From calumnia (“trickery, artifice”) + -ō.
calumnior (present infinitive calumniārī, perfect active calumniātus sum); first conjugation, deponent
- I depreciate, misrepresent, cavil at, calumniate, blame unjustly, blackmail
- calumniare audacter, quia semper aliquid adhæret.
Slander boldly, for something always sticks. – Johannes Jacobus Manlius, Locorum Communium Collectanea, page 393 (1562)
- Manlius paraphrases Plutarch, who says the following about Medios of Larissa:
- ἐκέλευεν οὖν θαρροῦντας ἅπτεσθαι καὶ δάκνειν ταῖς διαβολαῖς, διδάσκων ὅτι, κἂν θεραπεύσῃ τὸ ἕλκος ὁ δεδηγμένος, ἡ οὐλὴ μένει τῆς διαβολῆς.
He [Medios] urged people to boldly hold fast and sink in their teeth with their slanders, teaching that even if the bitten may heal the wound, the scar of the slanders remains. – Plut. Adulator, page 17r (c. 100 AD)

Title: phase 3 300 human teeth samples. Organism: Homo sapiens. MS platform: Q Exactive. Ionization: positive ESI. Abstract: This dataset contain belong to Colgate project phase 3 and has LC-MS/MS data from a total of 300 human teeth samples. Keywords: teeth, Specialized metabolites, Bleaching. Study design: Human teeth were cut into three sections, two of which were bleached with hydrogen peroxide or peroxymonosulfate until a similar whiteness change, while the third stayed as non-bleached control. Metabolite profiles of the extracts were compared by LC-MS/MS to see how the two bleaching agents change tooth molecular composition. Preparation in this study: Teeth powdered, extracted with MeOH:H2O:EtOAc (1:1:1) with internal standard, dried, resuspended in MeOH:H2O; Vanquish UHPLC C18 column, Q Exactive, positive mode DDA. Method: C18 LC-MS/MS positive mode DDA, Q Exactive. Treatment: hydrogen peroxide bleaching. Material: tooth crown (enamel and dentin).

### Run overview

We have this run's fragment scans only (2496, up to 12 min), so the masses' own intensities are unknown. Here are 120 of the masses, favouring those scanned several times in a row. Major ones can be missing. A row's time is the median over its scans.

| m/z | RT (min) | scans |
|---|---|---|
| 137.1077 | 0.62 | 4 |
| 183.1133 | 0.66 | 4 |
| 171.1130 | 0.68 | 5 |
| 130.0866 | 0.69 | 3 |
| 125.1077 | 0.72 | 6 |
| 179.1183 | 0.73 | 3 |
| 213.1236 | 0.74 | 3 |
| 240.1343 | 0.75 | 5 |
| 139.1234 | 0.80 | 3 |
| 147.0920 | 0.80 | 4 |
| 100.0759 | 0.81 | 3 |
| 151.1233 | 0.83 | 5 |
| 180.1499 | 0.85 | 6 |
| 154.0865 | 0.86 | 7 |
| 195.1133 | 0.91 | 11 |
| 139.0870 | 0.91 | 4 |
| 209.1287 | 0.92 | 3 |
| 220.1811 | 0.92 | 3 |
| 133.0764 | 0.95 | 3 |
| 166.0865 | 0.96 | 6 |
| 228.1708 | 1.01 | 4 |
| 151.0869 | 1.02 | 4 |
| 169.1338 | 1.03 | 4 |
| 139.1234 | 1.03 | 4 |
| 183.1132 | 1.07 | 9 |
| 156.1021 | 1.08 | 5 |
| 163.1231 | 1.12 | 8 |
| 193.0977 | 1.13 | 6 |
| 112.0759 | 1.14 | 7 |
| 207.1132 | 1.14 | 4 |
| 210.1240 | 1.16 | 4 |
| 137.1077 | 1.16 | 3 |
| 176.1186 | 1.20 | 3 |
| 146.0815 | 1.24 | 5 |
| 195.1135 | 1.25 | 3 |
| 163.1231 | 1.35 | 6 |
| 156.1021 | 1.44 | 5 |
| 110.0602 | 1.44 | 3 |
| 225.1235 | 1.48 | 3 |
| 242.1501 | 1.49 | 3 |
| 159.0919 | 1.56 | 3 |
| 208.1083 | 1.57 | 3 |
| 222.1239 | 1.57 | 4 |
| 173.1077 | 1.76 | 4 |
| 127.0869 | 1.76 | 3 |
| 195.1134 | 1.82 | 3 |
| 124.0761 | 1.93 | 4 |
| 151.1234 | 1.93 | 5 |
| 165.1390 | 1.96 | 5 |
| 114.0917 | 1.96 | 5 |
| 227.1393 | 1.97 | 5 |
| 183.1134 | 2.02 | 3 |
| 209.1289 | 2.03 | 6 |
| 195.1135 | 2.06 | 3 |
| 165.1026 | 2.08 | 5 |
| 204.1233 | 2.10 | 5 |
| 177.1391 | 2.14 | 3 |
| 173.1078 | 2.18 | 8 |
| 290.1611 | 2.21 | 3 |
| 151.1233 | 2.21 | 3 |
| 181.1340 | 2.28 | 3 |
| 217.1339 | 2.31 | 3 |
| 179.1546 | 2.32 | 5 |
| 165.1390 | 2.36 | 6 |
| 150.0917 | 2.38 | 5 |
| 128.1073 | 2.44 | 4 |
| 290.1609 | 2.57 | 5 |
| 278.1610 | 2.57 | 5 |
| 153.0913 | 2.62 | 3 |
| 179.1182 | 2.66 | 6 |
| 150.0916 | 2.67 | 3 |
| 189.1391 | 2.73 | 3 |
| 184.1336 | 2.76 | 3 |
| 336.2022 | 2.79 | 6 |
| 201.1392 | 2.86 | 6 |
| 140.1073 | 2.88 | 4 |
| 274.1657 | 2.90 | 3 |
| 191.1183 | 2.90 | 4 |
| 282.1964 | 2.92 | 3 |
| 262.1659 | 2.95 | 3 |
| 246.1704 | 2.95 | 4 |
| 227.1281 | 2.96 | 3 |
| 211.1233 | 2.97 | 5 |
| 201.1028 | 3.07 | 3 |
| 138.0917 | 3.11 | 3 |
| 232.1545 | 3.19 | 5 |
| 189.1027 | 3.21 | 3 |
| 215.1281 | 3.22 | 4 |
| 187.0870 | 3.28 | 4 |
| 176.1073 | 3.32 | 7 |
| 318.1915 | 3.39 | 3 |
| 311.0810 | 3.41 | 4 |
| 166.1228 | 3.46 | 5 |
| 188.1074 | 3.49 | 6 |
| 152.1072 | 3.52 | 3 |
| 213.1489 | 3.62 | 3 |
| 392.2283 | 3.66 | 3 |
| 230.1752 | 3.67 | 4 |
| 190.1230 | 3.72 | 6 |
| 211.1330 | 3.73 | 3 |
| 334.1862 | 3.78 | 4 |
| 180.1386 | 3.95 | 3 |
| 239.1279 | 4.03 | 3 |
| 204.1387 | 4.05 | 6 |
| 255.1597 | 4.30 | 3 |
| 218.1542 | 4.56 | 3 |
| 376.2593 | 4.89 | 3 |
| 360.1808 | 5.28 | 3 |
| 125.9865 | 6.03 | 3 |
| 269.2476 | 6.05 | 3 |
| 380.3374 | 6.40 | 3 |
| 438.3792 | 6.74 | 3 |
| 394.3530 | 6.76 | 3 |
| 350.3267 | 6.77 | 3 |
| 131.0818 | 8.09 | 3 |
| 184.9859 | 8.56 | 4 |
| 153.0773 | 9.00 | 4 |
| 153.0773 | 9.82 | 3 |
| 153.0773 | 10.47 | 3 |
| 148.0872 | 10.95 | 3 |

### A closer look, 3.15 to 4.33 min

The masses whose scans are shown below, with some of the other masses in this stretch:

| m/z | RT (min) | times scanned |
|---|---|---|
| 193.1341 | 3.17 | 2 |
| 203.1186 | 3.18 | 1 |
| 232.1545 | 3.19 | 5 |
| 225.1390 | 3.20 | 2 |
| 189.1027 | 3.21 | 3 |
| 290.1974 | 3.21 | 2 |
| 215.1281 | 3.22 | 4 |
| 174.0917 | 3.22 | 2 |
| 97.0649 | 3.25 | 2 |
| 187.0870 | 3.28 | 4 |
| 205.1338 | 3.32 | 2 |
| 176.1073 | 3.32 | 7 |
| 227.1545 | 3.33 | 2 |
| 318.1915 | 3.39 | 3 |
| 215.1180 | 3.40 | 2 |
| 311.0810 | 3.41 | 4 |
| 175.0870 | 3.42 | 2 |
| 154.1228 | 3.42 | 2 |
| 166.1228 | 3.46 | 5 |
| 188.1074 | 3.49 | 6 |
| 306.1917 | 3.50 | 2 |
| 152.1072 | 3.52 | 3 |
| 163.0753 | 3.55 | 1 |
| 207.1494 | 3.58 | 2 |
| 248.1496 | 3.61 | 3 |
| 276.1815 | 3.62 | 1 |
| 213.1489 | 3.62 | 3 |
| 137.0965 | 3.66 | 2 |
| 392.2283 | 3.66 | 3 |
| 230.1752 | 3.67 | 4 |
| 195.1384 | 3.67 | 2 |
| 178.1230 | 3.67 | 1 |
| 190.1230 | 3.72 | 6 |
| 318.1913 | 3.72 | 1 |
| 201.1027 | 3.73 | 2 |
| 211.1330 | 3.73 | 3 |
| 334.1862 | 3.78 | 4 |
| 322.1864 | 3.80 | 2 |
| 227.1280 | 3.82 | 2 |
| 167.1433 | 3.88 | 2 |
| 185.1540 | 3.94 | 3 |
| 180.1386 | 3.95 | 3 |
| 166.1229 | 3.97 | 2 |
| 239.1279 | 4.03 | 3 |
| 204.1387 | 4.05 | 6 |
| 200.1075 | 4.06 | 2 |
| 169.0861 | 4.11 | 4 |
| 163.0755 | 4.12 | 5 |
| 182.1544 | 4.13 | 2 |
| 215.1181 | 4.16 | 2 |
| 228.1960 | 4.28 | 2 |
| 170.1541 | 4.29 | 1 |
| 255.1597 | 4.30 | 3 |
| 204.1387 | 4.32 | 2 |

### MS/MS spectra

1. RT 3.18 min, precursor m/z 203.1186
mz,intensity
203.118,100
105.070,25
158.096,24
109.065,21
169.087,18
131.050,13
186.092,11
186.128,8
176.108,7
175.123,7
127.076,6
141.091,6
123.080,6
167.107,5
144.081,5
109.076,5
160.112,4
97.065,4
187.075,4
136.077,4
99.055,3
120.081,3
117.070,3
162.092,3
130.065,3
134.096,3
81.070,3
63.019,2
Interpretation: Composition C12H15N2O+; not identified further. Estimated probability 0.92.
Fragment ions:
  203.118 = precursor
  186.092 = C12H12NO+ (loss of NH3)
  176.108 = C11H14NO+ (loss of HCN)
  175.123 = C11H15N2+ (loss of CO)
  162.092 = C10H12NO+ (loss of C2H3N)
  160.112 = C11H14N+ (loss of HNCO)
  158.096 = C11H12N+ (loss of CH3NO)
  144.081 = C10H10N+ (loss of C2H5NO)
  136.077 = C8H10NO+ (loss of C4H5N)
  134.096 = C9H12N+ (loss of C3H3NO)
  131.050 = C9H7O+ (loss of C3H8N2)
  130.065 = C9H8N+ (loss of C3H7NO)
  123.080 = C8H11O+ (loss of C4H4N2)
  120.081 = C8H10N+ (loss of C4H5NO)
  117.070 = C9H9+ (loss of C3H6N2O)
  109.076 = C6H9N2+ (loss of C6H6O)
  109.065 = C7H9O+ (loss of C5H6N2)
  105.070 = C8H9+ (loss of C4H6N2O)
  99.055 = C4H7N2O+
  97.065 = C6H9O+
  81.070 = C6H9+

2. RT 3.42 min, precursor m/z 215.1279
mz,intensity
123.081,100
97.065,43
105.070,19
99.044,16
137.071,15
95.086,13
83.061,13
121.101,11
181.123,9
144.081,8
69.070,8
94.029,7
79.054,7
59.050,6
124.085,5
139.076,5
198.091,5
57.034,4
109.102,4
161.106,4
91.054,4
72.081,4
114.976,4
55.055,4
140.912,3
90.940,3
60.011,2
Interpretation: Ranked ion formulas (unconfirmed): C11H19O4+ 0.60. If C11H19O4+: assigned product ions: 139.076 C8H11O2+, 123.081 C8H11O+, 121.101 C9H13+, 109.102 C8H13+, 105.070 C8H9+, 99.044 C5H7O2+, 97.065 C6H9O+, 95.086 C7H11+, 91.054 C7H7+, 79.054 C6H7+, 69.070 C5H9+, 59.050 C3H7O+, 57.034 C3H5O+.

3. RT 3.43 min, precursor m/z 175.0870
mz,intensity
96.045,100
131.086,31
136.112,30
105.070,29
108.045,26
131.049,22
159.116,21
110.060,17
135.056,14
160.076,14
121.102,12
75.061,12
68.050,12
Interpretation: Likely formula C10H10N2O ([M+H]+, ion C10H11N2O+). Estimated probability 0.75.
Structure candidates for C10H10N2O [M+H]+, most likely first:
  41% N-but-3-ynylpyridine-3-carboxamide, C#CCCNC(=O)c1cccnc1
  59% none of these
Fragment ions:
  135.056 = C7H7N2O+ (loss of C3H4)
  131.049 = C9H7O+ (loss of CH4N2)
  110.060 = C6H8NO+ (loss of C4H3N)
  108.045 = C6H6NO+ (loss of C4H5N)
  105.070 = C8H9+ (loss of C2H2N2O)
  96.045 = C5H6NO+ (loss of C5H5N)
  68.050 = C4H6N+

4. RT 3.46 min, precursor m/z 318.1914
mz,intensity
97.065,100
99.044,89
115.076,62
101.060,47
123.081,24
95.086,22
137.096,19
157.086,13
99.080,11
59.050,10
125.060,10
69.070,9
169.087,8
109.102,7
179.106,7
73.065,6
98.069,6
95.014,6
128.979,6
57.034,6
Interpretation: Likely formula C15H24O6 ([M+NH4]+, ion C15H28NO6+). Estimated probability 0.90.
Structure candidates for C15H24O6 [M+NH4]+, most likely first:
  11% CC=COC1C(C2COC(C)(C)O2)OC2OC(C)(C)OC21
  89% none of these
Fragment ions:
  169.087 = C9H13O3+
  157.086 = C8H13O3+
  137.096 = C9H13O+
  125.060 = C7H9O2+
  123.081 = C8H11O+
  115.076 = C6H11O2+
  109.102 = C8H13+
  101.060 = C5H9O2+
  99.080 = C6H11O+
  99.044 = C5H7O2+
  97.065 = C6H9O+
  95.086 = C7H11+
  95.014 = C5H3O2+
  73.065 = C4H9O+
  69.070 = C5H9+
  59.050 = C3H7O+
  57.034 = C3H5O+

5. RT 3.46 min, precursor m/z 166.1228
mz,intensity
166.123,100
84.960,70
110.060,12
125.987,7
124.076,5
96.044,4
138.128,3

- I contrive tricks, intrigue.
- (law) I accuse falsely, bring false information against someone.
- (law) I practise legal chicanery, trickery, or subterfuge.
- calumnior in Charlton T. Lewis and Charles Short (1879) A Latin Dictionary, Oxford: Clarendon Press
- calumnior in Charlton T. Lewis (1891) An Elementary Latin Dictionary, New York: Harper & Brothers
- calumnior in Gaffiot, Félix (1934) Dictionnaire illustré Latin-Français, Hachette